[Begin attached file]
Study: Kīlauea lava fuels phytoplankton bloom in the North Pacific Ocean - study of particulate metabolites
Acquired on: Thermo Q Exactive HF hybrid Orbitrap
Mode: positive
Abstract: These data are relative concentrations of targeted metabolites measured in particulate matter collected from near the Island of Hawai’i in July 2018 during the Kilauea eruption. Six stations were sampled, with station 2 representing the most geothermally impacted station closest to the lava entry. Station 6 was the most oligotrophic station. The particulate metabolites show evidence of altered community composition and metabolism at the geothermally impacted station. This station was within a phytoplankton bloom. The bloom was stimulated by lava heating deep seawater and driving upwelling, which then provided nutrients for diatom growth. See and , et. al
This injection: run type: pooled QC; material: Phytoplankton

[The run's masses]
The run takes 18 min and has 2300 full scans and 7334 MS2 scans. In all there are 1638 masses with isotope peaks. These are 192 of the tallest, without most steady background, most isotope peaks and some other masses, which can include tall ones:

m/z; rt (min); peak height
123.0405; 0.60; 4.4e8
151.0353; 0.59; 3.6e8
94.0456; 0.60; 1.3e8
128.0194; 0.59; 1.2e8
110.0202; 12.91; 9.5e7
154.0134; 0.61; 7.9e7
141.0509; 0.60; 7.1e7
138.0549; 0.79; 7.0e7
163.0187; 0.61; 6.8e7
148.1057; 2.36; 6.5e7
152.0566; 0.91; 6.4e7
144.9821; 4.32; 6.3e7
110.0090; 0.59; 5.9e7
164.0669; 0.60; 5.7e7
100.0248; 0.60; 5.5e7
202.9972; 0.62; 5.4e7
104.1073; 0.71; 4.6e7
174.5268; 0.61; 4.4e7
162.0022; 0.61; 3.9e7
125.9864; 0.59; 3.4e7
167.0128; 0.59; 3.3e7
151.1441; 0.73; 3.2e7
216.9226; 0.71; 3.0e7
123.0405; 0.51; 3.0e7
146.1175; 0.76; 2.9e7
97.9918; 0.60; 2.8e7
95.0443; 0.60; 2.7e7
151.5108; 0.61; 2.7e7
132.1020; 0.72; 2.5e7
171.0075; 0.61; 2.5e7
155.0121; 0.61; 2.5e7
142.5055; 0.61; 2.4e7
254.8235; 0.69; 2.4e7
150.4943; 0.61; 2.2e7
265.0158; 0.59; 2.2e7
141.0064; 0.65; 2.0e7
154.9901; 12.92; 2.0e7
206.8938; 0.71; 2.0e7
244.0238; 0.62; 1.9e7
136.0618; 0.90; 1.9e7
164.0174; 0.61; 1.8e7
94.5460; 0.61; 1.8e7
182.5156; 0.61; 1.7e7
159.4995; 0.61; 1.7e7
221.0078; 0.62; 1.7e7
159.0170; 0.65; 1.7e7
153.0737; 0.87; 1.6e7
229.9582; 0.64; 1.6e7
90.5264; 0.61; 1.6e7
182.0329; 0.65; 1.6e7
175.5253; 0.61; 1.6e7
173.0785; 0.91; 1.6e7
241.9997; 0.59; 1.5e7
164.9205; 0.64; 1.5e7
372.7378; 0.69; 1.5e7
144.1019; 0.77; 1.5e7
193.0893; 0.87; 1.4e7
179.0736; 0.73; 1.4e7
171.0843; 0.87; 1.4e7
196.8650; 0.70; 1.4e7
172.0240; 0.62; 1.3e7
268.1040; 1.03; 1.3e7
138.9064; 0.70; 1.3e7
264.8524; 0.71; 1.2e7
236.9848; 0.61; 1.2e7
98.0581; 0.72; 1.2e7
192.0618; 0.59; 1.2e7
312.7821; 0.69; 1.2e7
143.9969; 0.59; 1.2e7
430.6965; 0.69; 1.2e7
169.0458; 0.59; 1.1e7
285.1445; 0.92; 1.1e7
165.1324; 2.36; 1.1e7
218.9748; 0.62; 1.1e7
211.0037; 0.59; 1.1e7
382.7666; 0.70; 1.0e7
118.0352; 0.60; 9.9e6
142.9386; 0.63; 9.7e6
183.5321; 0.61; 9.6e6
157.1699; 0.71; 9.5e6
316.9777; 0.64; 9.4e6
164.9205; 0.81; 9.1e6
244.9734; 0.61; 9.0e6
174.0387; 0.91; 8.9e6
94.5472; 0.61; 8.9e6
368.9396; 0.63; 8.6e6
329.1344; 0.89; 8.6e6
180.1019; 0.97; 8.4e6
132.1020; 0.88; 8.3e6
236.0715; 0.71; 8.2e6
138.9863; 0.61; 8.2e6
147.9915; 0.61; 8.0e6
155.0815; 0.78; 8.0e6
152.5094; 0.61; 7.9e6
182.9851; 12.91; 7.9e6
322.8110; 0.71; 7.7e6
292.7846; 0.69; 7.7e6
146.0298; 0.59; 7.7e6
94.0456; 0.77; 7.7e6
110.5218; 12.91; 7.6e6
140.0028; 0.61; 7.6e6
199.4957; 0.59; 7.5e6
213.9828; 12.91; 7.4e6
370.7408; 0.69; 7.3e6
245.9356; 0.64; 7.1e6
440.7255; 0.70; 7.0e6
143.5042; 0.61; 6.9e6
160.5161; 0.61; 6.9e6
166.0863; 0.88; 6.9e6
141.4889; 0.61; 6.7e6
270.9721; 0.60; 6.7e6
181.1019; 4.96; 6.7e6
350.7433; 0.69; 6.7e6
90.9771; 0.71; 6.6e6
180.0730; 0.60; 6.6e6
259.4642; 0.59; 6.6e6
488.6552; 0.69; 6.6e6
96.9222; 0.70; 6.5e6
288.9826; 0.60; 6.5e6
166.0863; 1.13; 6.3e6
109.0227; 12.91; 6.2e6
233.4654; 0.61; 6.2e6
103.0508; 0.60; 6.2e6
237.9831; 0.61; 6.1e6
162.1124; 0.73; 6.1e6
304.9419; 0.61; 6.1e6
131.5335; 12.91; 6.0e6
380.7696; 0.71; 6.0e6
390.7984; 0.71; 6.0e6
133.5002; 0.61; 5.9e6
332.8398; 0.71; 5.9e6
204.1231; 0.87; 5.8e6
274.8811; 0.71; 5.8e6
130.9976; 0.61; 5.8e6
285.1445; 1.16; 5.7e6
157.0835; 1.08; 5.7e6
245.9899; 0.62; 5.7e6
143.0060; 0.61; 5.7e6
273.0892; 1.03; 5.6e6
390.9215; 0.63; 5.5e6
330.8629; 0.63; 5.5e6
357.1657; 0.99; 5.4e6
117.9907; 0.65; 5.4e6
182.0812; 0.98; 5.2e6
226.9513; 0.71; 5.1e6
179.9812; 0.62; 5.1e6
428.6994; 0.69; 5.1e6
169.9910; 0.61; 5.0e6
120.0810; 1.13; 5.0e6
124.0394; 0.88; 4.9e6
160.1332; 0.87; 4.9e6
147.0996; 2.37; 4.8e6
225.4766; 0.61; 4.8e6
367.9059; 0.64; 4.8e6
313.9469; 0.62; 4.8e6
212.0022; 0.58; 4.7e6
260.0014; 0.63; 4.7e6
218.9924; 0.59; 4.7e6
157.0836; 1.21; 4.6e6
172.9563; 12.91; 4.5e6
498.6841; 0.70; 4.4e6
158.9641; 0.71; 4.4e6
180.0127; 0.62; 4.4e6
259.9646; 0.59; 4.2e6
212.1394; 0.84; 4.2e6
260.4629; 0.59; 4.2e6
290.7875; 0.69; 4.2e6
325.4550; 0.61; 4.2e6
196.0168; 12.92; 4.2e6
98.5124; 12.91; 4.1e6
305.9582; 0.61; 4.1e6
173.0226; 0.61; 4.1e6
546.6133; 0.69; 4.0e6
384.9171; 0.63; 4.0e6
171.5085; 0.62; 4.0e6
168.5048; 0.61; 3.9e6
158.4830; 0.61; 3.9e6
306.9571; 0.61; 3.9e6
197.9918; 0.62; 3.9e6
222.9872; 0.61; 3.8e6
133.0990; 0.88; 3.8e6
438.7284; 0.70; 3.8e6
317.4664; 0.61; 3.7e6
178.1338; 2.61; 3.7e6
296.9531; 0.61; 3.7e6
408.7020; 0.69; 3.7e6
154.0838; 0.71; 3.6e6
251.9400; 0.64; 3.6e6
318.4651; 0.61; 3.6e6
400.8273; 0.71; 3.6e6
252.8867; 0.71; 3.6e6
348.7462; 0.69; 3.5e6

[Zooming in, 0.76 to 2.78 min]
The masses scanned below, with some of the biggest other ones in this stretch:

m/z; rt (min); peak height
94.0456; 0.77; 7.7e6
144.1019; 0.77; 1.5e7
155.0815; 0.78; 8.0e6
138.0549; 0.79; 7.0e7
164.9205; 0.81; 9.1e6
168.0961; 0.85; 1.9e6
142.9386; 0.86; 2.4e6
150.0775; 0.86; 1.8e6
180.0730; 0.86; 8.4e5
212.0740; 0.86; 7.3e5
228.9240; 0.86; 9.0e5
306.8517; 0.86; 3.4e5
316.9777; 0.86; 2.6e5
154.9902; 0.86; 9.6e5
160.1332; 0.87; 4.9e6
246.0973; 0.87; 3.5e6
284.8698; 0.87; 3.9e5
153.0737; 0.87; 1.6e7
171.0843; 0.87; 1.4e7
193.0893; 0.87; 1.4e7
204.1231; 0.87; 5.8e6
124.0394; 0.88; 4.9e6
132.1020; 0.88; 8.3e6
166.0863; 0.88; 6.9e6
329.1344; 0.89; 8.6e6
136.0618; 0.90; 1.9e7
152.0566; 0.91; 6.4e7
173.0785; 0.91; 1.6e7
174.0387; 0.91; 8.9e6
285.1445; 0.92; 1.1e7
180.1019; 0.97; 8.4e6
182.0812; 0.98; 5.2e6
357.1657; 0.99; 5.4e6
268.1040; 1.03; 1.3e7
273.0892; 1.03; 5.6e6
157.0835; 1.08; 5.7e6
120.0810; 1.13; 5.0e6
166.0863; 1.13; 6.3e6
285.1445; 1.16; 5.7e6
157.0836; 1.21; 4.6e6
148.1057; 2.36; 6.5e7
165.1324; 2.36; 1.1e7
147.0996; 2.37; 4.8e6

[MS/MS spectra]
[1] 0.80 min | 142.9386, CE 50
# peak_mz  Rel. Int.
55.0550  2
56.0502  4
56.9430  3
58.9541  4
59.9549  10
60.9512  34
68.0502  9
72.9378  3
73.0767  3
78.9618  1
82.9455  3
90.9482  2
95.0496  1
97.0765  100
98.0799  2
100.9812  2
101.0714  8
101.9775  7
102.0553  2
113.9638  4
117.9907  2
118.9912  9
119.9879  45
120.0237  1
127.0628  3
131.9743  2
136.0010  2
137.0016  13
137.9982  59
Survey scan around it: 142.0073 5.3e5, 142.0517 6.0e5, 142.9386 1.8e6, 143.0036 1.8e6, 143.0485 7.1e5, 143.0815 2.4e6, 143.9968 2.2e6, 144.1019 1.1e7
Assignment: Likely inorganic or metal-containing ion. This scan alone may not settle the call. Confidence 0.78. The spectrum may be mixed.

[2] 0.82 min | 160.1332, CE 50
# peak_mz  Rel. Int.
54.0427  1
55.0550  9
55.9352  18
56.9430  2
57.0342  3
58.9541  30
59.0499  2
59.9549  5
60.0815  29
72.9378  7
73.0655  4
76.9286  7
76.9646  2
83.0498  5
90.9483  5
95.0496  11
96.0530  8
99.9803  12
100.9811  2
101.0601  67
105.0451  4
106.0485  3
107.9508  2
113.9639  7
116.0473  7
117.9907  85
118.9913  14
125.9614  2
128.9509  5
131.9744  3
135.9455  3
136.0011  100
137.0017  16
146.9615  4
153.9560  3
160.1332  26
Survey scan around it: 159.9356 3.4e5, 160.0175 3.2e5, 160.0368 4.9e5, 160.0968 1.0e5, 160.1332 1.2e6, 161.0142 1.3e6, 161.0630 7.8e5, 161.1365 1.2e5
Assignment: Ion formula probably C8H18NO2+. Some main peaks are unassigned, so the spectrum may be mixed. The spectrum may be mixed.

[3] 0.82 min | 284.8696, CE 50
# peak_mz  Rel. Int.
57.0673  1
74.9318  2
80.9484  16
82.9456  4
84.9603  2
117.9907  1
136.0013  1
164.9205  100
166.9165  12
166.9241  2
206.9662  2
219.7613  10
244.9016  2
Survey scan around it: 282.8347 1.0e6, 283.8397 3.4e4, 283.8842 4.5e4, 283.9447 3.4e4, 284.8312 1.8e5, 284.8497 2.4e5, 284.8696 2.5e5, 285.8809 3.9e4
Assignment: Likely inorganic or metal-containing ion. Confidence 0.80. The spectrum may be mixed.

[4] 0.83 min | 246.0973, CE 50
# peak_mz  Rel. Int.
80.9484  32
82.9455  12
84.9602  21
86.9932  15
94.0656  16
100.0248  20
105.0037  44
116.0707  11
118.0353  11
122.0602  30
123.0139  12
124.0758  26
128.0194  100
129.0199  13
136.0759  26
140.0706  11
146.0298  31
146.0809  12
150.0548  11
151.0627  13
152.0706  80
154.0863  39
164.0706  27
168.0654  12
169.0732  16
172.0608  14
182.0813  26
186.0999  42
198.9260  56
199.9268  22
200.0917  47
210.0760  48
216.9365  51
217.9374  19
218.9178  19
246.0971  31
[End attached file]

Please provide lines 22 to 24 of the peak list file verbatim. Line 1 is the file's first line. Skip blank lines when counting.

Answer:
164.0669; 0.60; 5.7e7
100.0248; 0.60; 5.5e7
202.9972; 0.62; 5.4e7